RETRO REVIEW: The Champions #14 (July 1977)
Or – “ZZSSSSSWAAARRRRRMMMMM!!”
THE CHAMPIONS #14
Writer: John Byrne (plot); Bill Mantlo (plot, script)
Penciler: John Byrne
Inker: Mike Esposito
Colorist: Glynis Wein
Letterer: Gaspar Saladino (page one); Irving Watanabe
Editor: Archie Goodwin
Publisher: Marvel Comics
Cover Price: 30 Cents/35 Cents
Current Near-Mint Pricing: $20.00/$100.00
Previously, in Champions: Warren Worthington, the Avenging Angel, left the ranks of the X-Men when all the weirdo mutants started showing up (especially that stinky Canadian fellow.) After a chance encounter, he used his family fortune to help bankroll a superhero team on the American West Coast, calling in his best friend Iceman, and conscripting The Black Widow, Hercules and the Ghost Rider into the ranks of what became known as The Champions. With the assistance of associate member Black Goliath, they have even built and outfitted a state-of-the-art quarters to better face down the superhuman menaces that Los Angeles has to offer. Of course, as the Lion of Olympus finds out the hard way, that equipment may be a bigger threat than any villain, as the security system of Champions headquarters turns on HIM!
Bill Mantlo is one of those writers that I never think of as being one of my favorites, until I read the stuff that he has written, things like ROM, Alpha Flight, Micronauts and more, and with The Champions, it seemed his intent was to channel the malaise of the 1970s into a superhero story. While Hercules is forced to fight their own building, Bobby “Iceman” Drake has decided that it’s time he came of age…
…for the first time in a series of about 100, collect ‘em all! Still, it’s about time the boy got a decent costume, especially given that his old one was a yellow bathing suit and boots. While the team’s Big Guy and Lancer get slapped around by the computer, team leader Black Widow (accompanied by Ghost Rider and new recruit Darkstar) says goodbye to her friend Ivan, who is returning to Russia for a mysterious mission. Unbeknownst to the Champs, an even greater menace is hiding on those selfsame docks…
You can really tell that it’s the 70s here, given the whole “tramp steamer to Russia” business, as well as the team’s gender politics, as liberated woman Black Widow takes the time to lecture highway cowboy Johnny Blaze on why he shouldn’t underestimate the women of the team. In his defense, he’s not as sexist as it might seem, he just resents how easily the team accepted former villain Darkstar, compared to how they treated him. Of course, her head isn’t on fire half the time, either…
BEES… My god. The giant mechanical buzzers are bad news for the team, but the real horror lies WITHIN the ship, as the master of the monstrous robit bees is revealed to be…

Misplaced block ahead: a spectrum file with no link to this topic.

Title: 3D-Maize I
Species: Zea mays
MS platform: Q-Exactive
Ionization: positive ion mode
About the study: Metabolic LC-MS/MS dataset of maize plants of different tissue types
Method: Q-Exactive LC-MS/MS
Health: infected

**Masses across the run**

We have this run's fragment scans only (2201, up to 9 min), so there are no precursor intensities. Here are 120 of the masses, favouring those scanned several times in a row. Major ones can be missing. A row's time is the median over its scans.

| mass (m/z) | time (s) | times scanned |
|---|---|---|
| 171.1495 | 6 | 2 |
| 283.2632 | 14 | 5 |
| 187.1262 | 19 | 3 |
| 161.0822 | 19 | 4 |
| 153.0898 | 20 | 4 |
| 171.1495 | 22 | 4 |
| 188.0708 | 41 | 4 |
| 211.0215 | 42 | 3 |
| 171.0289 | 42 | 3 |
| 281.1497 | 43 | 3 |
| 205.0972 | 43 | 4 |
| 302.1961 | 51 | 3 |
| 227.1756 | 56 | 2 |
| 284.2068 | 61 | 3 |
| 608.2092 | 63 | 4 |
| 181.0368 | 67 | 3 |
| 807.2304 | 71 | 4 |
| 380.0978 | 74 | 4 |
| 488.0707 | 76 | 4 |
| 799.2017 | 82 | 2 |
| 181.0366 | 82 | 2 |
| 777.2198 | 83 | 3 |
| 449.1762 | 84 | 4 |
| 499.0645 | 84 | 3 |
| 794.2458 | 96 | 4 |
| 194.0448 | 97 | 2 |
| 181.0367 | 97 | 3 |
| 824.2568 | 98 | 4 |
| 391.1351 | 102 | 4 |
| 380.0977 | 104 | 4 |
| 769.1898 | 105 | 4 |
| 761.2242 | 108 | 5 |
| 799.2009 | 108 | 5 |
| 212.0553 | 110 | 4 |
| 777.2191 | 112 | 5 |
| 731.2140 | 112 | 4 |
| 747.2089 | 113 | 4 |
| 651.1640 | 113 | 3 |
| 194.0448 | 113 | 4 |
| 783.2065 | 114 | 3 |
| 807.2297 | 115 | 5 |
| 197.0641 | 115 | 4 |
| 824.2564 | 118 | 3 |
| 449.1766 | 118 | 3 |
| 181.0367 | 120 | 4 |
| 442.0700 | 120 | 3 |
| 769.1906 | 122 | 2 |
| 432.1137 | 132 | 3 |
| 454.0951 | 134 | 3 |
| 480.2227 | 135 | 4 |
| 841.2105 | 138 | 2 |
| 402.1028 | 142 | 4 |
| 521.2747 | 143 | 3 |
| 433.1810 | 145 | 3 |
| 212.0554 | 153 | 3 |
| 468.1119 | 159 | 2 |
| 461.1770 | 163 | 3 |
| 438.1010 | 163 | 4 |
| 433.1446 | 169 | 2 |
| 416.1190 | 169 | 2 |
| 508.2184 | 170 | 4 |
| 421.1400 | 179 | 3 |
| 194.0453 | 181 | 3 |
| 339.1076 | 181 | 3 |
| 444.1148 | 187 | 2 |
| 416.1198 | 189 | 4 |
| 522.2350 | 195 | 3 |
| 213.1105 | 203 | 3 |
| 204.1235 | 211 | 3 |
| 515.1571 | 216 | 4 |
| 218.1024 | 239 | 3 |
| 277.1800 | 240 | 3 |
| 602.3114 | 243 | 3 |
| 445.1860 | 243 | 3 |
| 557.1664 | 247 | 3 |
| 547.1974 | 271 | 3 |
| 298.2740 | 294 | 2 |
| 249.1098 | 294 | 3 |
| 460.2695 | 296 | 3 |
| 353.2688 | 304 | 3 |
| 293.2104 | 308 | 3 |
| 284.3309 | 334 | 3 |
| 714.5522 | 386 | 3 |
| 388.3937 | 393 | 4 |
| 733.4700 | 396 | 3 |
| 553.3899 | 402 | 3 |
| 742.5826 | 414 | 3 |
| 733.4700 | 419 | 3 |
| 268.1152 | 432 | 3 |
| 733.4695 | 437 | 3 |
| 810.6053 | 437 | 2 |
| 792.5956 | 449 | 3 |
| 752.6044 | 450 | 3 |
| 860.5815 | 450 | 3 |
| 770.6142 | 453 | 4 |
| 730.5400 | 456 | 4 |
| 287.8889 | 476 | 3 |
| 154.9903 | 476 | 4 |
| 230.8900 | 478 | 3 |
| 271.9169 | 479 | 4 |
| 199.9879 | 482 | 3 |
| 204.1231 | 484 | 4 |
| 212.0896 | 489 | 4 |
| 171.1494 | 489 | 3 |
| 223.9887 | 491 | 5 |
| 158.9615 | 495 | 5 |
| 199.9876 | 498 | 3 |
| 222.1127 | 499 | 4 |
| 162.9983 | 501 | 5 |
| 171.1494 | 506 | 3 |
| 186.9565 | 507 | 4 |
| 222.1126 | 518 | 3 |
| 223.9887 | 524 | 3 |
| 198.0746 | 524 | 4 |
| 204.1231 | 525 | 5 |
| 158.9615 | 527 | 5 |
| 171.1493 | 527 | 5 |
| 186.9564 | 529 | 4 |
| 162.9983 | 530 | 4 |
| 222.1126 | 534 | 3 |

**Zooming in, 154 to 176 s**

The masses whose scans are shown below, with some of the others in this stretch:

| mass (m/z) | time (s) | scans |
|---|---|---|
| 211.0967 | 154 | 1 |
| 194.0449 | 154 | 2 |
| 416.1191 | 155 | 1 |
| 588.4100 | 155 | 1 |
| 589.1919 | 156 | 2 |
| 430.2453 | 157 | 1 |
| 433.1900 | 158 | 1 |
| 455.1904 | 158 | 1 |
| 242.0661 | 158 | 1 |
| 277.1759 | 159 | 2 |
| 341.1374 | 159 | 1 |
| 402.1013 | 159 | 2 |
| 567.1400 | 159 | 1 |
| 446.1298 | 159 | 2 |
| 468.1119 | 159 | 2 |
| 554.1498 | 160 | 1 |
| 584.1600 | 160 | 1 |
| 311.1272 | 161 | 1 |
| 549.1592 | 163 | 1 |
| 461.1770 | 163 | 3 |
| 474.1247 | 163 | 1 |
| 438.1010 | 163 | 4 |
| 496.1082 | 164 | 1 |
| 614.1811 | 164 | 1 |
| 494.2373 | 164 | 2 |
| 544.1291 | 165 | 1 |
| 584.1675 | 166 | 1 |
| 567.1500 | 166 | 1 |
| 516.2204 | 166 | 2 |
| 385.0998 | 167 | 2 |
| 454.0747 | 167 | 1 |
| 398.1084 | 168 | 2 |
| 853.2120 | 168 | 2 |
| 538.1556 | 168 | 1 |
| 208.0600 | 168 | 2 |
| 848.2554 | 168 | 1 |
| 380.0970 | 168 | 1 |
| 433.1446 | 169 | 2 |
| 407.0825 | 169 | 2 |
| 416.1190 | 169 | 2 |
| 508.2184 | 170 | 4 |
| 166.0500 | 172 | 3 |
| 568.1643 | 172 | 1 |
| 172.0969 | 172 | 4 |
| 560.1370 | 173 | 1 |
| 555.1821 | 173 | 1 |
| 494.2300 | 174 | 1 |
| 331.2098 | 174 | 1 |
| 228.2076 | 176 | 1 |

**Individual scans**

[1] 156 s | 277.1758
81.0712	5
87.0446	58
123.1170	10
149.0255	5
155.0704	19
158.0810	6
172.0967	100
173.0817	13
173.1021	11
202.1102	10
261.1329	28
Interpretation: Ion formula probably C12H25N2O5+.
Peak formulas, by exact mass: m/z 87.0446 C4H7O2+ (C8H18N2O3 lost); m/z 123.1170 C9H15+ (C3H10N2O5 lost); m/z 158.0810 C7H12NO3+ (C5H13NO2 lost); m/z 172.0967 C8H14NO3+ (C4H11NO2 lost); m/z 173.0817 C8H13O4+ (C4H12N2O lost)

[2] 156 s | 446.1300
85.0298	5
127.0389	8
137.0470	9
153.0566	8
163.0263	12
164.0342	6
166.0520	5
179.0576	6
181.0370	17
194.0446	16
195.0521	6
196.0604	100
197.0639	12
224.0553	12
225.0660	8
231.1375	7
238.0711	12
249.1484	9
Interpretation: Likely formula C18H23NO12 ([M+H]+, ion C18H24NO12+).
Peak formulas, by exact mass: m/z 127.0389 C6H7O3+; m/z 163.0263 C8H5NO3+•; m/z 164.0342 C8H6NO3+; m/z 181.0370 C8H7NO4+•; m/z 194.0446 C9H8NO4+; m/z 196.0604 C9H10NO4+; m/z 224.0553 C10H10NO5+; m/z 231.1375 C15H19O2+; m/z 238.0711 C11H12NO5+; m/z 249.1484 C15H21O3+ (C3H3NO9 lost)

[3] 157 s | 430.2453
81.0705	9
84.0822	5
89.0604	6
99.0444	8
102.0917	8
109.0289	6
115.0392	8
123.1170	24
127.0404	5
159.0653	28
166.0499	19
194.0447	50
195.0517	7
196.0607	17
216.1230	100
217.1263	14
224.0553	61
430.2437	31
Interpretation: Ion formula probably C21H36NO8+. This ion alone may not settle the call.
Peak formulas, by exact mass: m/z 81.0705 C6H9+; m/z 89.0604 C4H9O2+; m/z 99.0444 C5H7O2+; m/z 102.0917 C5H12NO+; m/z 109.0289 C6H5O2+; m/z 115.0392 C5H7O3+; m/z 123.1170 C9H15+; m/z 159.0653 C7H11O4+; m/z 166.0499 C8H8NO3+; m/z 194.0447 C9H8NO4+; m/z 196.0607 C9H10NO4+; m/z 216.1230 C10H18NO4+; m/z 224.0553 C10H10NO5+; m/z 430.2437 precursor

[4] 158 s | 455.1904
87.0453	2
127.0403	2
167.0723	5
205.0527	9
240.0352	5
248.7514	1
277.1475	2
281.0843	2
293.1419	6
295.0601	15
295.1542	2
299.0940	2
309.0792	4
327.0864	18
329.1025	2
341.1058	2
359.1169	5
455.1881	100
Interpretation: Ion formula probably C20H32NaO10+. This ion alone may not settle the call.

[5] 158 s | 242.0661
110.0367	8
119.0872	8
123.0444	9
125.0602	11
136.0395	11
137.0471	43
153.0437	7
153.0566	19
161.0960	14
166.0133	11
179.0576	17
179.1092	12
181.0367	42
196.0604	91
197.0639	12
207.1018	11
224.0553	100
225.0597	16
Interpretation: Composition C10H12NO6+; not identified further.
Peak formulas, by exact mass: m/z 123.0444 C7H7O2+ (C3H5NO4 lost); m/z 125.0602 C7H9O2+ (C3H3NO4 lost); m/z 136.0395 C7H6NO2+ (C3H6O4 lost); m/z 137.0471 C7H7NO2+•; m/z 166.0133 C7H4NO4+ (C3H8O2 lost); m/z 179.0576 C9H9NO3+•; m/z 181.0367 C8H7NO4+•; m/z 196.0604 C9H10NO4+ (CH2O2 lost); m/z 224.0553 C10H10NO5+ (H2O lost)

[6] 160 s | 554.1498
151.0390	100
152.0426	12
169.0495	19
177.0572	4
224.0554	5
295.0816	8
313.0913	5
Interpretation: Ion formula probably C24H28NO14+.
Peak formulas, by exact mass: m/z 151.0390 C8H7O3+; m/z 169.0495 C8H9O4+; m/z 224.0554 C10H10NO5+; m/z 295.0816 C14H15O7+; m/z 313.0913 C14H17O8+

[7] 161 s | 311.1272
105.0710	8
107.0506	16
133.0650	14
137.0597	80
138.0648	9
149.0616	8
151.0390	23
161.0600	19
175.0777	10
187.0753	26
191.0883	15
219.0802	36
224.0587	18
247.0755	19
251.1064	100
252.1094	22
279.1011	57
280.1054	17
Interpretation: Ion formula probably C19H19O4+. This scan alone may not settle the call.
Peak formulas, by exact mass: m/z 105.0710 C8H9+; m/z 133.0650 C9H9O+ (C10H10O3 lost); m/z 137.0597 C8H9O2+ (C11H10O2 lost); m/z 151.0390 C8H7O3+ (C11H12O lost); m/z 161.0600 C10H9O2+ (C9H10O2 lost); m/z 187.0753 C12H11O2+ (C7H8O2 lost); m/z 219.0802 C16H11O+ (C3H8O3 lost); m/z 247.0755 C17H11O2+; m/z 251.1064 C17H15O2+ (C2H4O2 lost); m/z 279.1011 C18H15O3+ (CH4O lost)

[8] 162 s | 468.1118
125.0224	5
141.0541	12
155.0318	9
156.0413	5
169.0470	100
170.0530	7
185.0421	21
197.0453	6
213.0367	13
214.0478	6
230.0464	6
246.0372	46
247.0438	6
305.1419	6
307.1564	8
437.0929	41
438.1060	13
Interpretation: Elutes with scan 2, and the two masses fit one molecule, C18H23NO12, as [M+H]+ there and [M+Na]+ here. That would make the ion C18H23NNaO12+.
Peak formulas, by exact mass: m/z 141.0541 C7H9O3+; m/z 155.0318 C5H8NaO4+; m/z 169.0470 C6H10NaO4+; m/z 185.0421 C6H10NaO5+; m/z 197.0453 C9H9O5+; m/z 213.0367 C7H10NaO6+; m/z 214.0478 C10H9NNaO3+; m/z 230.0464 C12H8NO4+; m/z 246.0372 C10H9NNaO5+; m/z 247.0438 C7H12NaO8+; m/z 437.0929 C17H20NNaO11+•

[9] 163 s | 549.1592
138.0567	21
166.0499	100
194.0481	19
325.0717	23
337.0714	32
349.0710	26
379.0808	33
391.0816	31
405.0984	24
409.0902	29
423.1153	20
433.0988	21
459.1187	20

Fritz Von Meyer? He needs a better name than that… How about Englebert Slaptyback? Zenglebert Dangledack? Aaah, skip it. Swarm quickly makes his exit, taking his pets with him, leaving the heroes to return home to headquarters, only to find it nearly in ruins after Hercules and Iceman defeated the security systems, discovering that the problem was faulty wiring thanks to shoddy construction. I’d make a joke about Worthington Industries taking the lowest bidder, but the book actually does it for me, another example of 70s ennui invading the story proper. As the team regroups, the status of their missing Angel becomes clear as well…
“Don’t you see,” cries the Angel. “THOSE AREN’T STORM CLOUDS!!!”
If you’ve ever read Bronze Age comics, you know that the remaining companies (Marvel especially) hit a bit of a creative doldrums in the mid-70s. While a lot of truly brilliant stuff was getting written in this timeframe, paper shortages, inflation and a general defection of talent left books like Champions to flap in the breeze. The team would break up a few issues later, with nothing more than a general consensus of “This was always a bad idea anyway” to justify it. Angel and Iceman found more success with the Defenders soon after, and eventually returned to the X-Men ranks, while Hercules and Black Widow drifted back to the Avengers, and Ghost Rider rode off into the sunset for good in ’81 (a story which I’ll have to get to, soon enough.) Even some interesting work from a young John Byrne and Mantlo’s usual flair can’t pull this issue out of it’s Studio 54 doldrums, and the real origin of Swarm (here’s a hint: Nazi skeleton + radioactive bees) isn’t told until the NEXT issue, leaving The Champions #14 as a somewhat underwhelming 2 out of 5 stars overall. All the pieces of greatness were here, but somehow it never gelled into the brilliant book that it should have, which can be seen as a metaphor for the 1970s as well. Keep on truckin’, Faithful Spoilerites.
DID YOU READ THIS ISSUE? RATE IT!